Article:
Comparative tests of evolutionary tradeoffs in a palinurid lobster acoustic system.

Full Citation: 

Patek, S.N. and T.H. Oakley. 2003. Comparative tests of evolutionary tradeoffs in a palinurid lobster acoustic system. Evolution 57(9): 2082-2100.

Lab Member Authors: 
Non-lab member authors: 
T. H. Oakley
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Publication Year: 
2003
Publishing Journal Info: 

Evolution 57(9): 2082-2100.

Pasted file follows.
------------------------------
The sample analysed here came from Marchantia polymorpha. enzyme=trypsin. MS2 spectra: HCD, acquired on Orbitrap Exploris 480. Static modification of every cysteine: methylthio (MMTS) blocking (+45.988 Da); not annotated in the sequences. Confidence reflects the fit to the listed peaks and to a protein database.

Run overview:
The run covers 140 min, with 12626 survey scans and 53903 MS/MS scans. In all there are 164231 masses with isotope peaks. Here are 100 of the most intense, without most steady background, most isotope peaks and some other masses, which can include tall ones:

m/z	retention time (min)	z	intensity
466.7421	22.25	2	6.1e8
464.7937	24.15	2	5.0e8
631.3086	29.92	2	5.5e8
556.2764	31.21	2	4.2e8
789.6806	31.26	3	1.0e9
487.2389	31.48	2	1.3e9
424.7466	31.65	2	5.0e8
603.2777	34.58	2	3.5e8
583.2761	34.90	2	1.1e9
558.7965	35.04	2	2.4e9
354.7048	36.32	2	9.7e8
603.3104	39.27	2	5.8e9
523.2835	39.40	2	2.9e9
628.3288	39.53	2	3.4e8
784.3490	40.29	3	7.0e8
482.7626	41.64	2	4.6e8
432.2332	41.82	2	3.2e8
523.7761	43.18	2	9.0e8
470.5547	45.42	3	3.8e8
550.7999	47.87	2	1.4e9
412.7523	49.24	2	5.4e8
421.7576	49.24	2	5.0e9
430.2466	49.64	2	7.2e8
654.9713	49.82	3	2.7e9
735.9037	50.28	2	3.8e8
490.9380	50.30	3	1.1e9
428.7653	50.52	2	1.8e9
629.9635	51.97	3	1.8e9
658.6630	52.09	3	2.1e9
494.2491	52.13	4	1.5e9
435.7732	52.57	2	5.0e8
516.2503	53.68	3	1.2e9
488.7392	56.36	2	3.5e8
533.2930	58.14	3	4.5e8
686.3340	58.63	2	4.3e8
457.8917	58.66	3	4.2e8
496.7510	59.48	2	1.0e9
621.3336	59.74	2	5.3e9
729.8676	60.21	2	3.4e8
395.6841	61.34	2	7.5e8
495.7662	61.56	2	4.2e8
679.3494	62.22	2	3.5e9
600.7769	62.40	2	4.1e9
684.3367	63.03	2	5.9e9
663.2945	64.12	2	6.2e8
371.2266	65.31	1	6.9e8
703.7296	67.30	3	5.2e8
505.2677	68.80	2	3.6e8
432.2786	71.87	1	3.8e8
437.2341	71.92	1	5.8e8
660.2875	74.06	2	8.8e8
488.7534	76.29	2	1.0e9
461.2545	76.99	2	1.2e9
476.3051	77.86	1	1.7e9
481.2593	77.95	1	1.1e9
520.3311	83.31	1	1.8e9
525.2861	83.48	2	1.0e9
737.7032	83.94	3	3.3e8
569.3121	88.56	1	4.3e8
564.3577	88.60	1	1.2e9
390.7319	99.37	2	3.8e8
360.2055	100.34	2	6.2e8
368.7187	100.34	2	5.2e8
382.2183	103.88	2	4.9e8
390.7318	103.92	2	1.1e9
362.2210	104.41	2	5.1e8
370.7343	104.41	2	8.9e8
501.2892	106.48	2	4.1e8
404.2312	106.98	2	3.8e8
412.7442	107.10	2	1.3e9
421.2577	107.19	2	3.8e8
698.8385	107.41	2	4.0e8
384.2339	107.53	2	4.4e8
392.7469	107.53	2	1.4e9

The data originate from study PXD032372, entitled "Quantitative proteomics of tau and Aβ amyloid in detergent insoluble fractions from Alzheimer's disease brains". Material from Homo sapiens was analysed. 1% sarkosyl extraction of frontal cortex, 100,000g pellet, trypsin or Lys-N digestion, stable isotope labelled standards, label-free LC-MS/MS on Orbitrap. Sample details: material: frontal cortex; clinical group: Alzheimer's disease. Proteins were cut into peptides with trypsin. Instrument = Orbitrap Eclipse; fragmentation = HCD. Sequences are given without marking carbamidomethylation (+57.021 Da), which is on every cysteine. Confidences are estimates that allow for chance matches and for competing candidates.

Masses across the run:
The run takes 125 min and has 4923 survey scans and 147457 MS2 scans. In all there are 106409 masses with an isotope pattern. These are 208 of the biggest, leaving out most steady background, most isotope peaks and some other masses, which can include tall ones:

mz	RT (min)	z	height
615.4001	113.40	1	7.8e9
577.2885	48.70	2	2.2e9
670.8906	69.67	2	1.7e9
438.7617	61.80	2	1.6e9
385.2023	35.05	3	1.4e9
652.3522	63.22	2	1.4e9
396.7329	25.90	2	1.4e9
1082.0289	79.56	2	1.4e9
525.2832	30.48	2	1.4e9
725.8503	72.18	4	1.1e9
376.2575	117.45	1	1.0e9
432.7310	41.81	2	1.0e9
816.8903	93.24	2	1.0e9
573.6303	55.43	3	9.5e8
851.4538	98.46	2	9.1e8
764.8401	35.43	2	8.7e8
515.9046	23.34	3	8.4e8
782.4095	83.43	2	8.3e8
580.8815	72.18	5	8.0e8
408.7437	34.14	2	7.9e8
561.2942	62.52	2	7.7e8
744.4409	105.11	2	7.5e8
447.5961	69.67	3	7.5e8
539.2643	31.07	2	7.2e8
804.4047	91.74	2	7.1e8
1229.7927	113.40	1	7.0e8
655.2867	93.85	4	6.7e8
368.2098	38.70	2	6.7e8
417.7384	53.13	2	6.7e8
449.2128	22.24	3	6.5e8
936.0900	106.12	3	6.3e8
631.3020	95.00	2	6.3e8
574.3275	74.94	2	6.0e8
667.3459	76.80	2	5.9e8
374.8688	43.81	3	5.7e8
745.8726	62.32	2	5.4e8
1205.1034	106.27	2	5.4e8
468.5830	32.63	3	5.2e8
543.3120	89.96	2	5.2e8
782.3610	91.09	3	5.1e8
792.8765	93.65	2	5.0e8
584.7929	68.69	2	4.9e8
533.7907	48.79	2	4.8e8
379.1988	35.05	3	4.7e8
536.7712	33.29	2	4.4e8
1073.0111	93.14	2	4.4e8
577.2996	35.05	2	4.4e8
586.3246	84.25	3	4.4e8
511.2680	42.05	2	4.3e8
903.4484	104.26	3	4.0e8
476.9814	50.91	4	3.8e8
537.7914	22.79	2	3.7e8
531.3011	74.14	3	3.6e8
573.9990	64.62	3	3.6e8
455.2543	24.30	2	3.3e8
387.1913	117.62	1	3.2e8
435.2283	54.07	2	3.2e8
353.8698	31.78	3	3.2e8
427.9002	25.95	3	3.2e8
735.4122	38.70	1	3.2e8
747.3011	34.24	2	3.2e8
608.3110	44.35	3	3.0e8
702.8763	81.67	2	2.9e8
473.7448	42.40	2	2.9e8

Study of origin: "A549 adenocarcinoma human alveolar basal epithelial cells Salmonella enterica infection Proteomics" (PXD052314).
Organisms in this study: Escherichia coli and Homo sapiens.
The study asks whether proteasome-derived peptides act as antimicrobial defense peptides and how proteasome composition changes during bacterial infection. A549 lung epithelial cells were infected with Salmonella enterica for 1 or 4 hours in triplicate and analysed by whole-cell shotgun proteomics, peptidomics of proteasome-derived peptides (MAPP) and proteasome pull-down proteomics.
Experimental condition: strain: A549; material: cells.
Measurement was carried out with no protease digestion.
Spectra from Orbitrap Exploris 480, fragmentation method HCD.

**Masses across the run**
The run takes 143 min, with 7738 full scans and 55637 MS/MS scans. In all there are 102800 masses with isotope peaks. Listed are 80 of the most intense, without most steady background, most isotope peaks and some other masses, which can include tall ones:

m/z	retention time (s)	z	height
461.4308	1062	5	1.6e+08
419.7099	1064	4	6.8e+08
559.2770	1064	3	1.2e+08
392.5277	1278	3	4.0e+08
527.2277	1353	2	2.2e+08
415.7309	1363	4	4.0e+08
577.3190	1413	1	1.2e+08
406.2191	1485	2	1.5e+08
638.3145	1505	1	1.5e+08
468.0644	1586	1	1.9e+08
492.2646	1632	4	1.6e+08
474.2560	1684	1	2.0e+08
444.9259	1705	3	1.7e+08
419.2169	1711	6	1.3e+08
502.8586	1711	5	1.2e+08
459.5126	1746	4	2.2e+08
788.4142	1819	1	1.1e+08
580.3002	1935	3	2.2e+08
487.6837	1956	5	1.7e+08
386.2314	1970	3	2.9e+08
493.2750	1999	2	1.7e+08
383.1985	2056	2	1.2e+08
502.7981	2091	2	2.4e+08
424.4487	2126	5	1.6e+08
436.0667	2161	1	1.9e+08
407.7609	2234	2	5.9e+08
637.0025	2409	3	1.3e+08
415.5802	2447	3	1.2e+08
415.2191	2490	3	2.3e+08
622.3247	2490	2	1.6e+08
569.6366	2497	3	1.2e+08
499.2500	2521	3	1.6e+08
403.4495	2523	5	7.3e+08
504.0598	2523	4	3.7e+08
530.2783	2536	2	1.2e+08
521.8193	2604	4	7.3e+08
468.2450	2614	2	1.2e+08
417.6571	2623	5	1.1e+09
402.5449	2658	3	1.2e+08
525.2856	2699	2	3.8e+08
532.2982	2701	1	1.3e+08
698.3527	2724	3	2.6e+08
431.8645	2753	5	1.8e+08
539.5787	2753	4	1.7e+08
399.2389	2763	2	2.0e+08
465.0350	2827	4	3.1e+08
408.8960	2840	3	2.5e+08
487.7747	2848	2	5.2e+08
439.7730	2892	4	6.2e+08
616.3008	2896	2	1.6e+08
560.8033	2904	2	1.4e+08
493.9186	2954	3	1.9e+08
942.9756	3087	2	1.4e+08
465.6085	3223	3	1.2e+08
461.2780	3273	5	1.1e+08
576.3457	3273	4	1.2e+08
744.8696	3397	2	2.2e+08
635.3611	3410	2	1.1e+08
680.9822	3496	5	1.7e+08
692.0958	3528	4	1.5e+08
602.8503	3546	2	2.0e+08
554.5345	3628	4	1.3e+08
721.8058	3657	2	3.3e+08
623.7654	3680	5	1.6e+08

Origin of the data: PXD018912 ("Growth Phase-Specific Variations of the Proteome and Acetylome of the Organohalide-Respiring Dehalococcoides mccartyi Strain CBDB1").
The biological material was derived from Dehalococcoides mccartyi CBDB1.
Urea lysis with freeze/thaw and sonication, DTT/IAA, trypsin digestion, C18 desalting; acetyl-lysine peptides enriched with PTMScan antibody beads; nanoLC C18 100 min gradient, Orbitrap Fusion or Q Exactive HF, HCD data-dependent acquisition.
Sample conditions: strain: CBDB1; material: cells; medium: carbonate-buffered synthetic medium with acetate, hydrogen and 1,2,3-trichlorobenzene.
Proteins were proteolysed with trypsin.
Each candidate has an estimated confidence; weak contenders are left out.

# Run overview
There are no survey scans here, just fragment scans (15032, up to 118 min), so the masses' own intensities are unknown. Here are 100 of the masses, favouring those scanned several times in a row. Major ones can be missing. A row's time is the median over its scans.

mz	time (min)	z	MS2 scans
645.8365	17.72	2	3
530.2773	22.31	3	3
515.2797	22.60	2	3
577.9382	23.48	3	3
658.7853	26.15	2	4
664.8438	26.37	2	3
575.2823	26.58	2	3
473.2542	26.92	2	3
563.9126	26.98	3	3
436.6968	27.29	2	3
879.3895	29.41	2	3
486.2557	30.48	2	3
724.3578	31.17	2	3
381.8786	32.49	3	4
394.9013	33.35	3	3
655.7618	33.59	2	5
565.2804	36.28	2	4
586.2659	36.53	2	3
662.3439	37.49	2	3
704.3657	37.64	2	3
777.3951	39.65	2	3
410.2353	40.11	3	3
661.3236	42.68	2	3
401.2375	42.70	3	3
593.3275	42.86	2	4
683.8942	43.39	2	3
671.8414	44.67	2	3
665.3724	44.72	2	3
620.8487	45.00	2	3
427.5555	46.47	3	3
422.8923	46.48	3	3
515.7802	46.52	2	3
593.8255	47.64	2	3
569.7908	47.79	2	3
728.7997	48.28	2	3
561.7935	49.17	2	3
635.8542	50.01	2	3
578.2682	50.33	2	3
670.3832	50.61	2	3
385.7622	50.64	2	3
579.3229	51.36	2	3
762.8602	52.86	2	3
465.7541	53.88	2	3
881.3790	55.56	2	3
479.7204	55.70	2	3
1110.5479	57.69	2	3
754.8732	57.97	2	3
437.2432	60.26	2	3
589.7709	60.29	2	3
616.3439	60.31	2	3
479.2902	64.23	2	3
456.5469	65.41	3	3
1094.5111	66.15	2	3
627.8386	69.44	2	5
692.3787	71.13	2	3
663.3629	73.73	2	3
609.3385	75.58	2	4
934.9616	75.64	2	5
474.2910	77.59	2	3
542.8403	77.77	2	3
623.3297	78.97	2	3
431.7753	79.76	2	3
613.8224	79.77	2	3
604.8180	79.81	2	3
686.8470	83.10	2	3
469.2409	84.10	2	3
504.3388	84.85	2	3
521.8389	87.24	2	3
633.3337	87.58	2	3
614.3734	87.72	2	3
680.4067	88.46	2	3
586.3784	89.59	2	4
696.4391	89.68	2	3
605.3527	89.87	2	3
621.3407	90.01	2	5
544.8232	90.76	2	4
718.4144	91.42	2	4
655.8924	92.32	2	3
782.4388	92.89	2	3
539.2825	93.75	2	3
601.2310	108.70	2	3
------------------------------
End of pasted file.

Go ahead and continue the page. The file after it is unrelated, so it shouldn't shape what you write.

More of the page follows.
Communication structures vary greatly in size and can be structurally and behaviorally integrated with other systems. In structurally integrated systems, dramatic changes in size may impose trade-offs with the size of neighboring structures. In spiny lobsters (Palinuridae), there is a fivefold difference in size of the antennular plate, on which sound producing apparatus is located, such that the antennular plate reaches 38% carapace length in some sound producers (Stridentes) compared to only 4% carapace length in non-sound producing spiny lobsters (Silentes). We examined whether this major variation in antennular plate size imposes trade-offs with the adjoining antennae, specifically in the context that the signal producing structures and antennae are both used in predator defense. We recorded and analyzed lobster sounds in order to test whether size increases in the acoustic morphology were correlated with production of particular signal features. Antennal and antennular plate structures were measured across the family, including both Stridentes and Silentes. Phylogenetic comparative methods were used to test for correlated evolutionary change among the structures and signal features. We analyzed the phylogenetic relationships of the Palinuridae based on morphological characters and ribosomal DNA evidence (16S, 18S and 28S nuclear and mitochondrial ribosomal RNA gene regions). We found that the number of sound pulses was positively correlated with length of the sound producing apparatus. Opposite to the predicted trade-offs, we found that the size of the antennular plate was positively correlated with size of the surrounding antennae within Stridentes. Nevertheless, when Stridentes were compared to Silentes, the latter had relatively larger antennae for a given antennular plate size than did the sound producing taxa. These results suggest that body size does not limit size increases in acoustic structures within Stridentes, however the presence and associated constructional costs of a sound producing apparatus may impose a trade-off when taxa with and without the apparatus are compared. Alternatively, since both systems are used in predator defense, this pattern may indicate greater selection for antennal force production in Silentes, which lack the additional acoustic mode of predator defense.